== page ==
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Pregnancy and Childbirth in Late Medieval English Vernacular Culture

Collins, C. ORCID: (2022) Pregnancy and Childbirth in Late Medieval English Vernacular Culture. PhD thesis, University of Reading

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To link to this item DOI: 10.48683/1926.00114193


Using evidence from a wide range of Middle English texts, this thesis aims to present an improved understanding of pregnancy and childbirth in fourteenth- and fifteenth-century England. This interdisciplinary approach makes it possible to present new insights and to go beyond questions of medical concepts and practices. The thesis also argues that Middle English texts are more likely than Latin sources to represent real practice, as those who translated and adapted these texts from Latin often omitted and added material from earlier works in line with contemporary knowledge. Additionally, these texts offer insight into information circulated to a wider audience, by providing access to those who could not read Latin. The thesis begins with an analysis of a selection of Middle English medical treatises to establish the medical treatments a pregnant or parturient woman might expect to receive, including: diagnosis of pregnancy or pregnancy loss; advice on keeping well during pregnancy; and dealing with complications during childbirth. The following chapters examine carefully selected herbals, lapidaries, pastoral literature, chronicles, and romances to reveal what these sources can add to our understanding of pregnancy and childbirth in late medieval England. The final chapter examines late medieval private letter collections. These letters, written by women as well as men, provide a unique insight into the actual, lived experience of pregnancy and childbirth in this period. Through comparison of this unique range of sources, the study is able to provide contextualisation and corroboration of evidence found across Middle English vernacular culture. Through this approach, a portrait of the contemporary attitudes, practices, and experiences surrounding pregnancy and childbirth is drawn. Notably, it is shown that pregnancy and childbirth had emotional, spiritual, social, and political implications, and were not considered a solely medical concern. Finally, the merits of this approach having been established, a number of avenues for further research are offered.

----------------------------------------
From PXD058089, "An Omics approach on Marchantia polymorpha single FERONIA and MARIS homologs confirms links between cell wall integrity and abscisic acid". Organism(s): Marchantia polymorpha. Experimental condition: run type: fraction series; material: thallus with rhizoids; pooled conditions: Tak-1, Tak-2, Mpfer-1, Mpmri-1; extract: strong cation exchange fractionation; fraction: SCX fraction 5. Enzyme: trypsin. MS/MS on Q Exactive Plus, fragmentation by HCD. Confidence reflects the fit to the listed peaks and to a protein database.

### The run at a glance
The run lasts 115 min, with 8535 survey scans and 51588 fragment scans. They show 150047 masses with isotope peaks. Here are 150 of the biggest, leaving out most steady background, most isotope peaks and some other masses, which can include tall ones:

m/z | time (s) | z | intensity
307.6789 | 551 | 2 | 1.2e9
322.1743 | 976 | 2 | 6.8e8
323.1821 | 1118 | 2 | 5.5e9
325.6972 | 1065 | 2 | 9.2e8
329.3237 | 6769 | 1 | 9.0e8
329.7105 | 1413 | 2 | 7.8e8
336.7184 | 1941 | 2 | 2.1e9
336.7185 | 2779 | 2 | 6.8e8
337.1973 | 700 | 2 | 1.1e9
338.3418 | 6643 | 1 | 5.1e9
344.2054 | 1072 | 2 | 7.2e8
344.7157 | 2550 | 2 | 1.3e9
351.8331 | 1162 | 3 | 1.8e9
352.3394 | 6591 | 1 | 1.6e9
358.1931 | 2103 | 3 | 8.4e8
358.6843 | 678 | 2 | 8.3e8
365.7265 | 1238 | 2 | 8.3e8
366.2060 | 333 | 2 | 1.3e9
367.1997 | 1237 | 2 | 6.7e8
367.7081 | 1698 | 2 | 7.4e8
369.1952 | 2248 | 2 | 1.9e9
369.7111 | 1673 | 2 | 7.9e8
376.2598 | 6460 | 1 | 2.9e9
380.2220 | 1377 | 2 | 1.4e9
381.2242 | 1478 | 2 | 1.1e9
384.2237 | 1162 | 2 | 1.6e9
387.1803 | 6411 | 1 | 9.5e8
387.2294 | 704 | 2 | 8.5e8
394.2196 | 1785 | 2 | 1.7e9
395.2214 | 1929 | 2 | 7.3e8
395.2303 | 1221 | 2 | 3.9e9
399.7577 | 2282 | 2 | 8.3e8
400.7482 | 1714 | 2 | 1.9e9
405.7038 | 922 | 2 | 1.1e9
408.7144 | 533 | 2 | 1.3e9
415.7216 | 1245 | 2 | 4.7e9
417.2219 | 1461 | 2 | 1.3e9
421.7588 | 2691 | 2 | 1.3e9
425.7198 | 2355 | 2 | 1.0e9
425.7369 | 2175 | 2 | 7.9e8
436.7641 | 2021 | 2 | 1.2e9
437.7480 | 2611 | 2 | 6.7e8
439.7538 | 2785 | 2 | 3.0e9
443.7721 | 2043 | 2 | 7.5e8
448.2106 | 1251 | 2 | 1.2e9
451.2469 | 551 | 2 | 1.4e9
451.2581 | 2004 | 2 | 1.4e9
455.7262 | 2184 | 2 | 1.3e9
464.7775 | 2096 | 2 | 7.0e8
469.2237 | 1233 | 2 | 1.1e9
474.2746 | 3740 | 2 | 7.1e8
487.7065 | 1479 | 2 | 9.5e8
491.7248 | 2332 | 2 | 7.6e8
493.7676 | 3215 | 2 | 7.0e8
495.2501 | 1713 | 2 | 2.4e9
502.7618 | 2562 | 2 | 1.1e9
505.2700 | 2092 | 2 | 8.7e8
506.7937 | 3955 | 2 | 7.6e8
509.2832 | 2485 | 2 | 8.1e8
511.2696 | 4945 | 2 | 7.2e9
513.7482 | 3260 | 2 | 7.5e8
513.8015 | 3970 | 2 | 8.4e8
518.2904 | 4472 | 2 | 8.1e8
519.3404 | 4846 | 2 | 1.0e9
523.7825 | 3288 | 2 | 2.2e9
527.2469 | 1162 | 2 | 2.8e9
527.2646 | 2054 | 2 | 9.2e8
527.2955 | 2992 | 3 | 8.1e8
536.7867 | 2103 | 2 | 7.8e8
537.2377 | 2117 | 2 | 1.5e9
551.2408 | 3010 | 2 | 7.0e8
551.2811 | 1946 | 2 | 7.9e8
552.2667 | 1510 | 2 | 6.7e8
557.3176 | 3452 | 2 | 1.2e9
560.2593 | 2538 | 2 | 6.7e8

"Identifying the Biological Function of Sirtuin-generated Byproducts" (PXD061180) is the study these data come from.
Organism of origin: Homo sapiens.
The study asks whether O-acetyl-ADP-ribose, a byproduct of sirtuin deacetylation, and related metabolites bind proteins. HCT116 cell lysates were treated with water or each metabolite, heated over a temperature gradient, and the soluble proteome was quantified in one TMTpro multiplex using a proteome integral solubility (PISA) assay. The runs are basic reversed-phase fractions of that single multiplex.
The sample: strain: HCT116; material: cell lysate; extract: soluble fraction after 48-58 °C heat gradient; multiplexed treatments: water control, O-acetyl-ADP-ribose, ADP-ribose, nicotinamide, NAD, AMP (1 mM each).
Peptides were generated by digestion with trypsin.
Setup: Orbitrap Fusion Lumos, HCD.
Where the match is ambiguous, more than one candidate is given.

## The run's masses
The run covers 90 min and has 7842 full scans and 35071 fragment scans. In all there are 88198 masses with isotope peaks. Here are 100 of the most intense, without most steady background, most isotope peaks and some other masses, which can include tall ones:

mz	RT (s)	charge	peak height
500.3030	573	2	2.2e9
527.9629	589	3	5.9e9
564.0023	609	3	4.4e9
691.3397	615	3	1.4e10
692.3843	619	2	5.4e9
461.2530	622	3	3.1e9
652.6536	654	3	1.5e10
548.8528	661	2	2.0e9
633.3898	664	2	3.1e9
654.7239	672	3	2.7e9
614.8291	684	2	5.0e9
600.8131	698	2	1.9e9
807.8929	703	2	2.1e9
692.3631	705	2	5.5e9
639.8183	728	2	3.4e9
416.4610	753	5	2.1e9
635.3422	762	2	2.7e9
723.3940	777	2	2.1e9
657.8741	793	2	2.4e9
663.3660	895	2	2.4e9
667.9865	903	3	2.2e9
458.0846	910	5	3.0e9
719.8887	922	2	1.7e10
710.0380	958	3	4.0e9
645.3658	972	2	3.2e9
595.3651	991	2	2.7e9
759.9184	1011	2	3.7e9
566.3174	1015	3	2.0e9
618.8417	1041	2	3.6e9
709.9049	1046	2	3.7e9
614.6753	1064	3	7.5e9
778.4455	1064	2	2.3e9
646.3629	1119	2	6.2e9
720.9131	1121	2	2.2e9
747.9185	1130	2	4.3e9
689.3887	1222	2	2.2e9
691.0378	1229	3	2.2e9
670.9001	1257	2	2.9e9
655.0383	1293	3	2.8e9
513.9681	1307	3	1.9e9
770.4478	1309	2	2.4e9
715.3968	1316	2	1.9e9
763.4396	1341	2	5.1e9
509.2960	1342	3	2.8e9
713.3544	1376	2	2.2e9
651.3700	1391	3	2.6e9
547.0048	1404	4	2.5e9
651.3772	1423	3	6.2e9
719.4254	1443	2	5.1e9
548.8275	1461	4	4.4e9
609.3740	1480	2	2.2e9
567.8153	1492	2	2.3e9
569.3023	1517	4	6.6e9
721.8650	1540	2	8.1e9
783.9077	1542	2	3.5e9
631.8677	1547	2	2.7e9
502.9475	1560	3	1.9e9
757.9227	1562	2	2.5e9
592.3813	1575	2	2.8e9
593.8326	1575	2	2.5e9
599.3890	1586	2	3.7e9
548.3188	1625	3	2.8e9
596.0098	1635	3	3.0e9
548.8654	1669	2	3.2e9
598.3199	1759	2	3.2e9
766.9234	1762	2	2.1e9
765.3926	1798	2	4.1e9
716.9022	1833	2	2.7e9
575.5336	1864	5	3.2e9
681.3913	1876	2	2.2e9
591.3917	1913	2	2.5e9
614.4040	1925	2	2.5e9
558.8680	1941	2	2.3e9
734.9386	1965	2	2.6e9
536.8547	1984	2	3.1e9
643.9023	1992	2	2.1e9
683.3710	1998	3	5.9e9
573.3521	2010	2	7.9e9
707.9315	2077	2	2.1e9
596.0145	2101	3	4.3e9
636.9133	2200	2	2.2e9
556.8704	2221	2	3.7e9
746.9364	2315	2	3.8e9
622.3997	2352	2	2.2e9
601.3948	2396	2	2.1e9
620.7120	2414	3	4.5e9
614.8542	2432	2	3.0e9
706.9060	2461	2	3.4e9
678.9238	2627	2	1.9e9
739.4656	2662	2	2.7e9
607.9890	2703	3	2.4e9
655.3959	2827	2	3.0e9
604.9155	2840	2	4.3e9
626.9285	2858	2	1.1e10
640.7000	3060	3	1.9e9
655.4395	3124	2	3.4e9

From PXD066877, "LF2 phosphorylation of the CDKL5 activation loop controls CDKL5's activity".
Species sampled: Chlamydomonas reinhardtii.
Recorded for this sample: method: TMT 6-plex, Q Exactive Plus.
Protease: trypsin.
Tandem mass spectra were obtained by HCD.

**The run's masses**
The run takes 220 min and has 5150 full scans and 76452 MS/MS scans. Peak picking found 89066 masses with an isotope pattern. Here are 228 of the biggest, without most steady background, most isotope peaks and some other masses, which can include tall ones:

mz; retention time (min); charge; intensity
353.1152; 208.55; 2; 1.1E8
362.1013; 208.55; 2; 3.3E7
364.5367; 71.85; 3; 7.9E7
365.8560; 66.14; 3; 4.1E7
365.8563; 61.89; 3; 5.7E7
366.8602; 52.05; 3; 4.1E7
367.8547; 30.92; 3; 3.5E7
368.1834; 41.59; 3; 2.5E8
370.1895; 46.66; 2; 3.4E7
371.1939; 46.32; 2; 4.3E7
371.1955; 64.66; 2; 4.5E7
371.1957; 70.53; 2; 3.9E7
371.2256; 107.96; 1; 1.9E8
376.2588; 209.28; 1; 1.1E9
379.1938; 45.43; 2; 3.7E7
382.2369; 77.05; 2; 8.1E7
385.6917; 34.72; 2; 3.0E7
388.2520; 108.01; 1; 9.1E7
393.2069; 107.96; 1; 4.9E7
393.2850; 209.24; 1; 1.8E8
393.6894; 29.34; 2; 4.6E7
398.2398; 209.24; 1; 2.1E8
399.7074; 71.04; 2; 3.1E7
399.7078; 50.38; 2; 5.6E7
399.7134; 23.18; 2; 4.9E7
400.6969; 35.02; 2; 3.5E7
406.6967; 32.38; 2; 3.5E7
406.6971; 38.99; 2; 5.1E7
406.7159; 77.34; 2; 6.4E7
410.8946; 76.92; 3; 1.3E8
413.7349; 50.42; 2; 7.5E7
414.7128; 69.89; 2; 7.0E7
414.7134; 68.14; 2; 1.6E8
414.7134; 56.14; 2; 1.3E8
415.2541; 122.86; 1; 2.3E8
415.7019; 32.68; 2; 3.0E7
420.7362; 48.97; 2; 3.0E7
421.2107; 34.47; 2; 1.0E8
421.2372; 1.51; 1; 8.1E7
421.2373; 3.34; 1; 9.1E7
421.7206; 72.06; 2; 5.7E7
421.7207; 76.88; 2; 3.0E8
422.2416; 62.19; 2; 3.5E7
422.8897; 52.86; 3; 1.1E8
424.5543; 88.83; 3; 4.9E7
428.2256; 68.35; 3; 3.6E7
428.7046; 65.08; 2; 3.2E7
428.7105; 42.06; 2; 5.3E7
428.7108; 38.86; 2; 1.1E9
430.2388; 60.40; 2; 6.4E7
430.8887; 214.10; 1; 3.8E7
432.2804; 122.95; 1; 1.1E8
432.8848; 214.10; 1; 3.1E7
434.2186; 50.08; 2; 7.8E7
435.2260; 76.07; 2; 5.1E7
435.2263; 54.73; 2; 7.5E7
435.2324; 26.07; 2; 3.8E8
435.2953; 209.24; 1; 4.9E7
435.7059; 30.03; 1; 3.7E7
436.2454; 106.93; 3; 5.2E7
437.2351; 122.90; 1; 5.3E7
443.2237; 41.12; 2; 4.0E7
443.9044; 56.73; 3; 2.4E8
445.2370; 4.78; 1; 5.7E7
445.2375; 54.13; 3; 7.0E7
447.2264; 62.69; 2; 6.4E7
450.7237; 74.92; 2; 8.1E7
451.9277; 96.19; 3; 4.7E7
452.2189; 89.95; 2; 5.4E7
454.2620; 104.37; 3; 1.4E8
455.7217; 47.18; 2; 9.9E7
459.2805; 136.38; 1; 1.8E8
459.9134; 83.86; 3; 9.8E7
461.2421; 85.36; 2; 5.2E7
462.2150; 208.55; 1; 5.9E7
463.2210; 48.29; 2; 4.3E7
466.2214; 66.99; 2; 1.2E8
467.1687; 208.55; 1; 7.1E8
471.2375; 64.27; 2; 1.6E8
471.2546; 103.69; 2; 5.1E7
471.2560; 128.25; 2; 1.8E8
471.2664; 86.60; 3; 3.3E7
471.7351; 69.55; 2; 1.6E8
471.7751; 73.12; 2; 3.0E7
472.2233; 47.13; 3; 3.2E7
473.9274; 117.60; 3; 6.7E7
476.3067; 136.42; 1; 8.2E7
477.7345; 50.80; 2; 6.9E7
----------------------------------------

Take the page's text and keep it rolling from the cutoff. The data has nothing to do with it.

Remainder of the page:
Item Type:Thesis (PhD)
Thesis Supervisor:Lawrence-Mathers, A. and Matthew, E.
Thesis/Report Department:School of Humanities
Identification Number/DOI:
Divisions:Arts, Humanities and Social Science > Graduate Centre for Medieval Studies (GCMS)
Arts, Humanities and Social Science > School of Humanities > History
ID Code:114193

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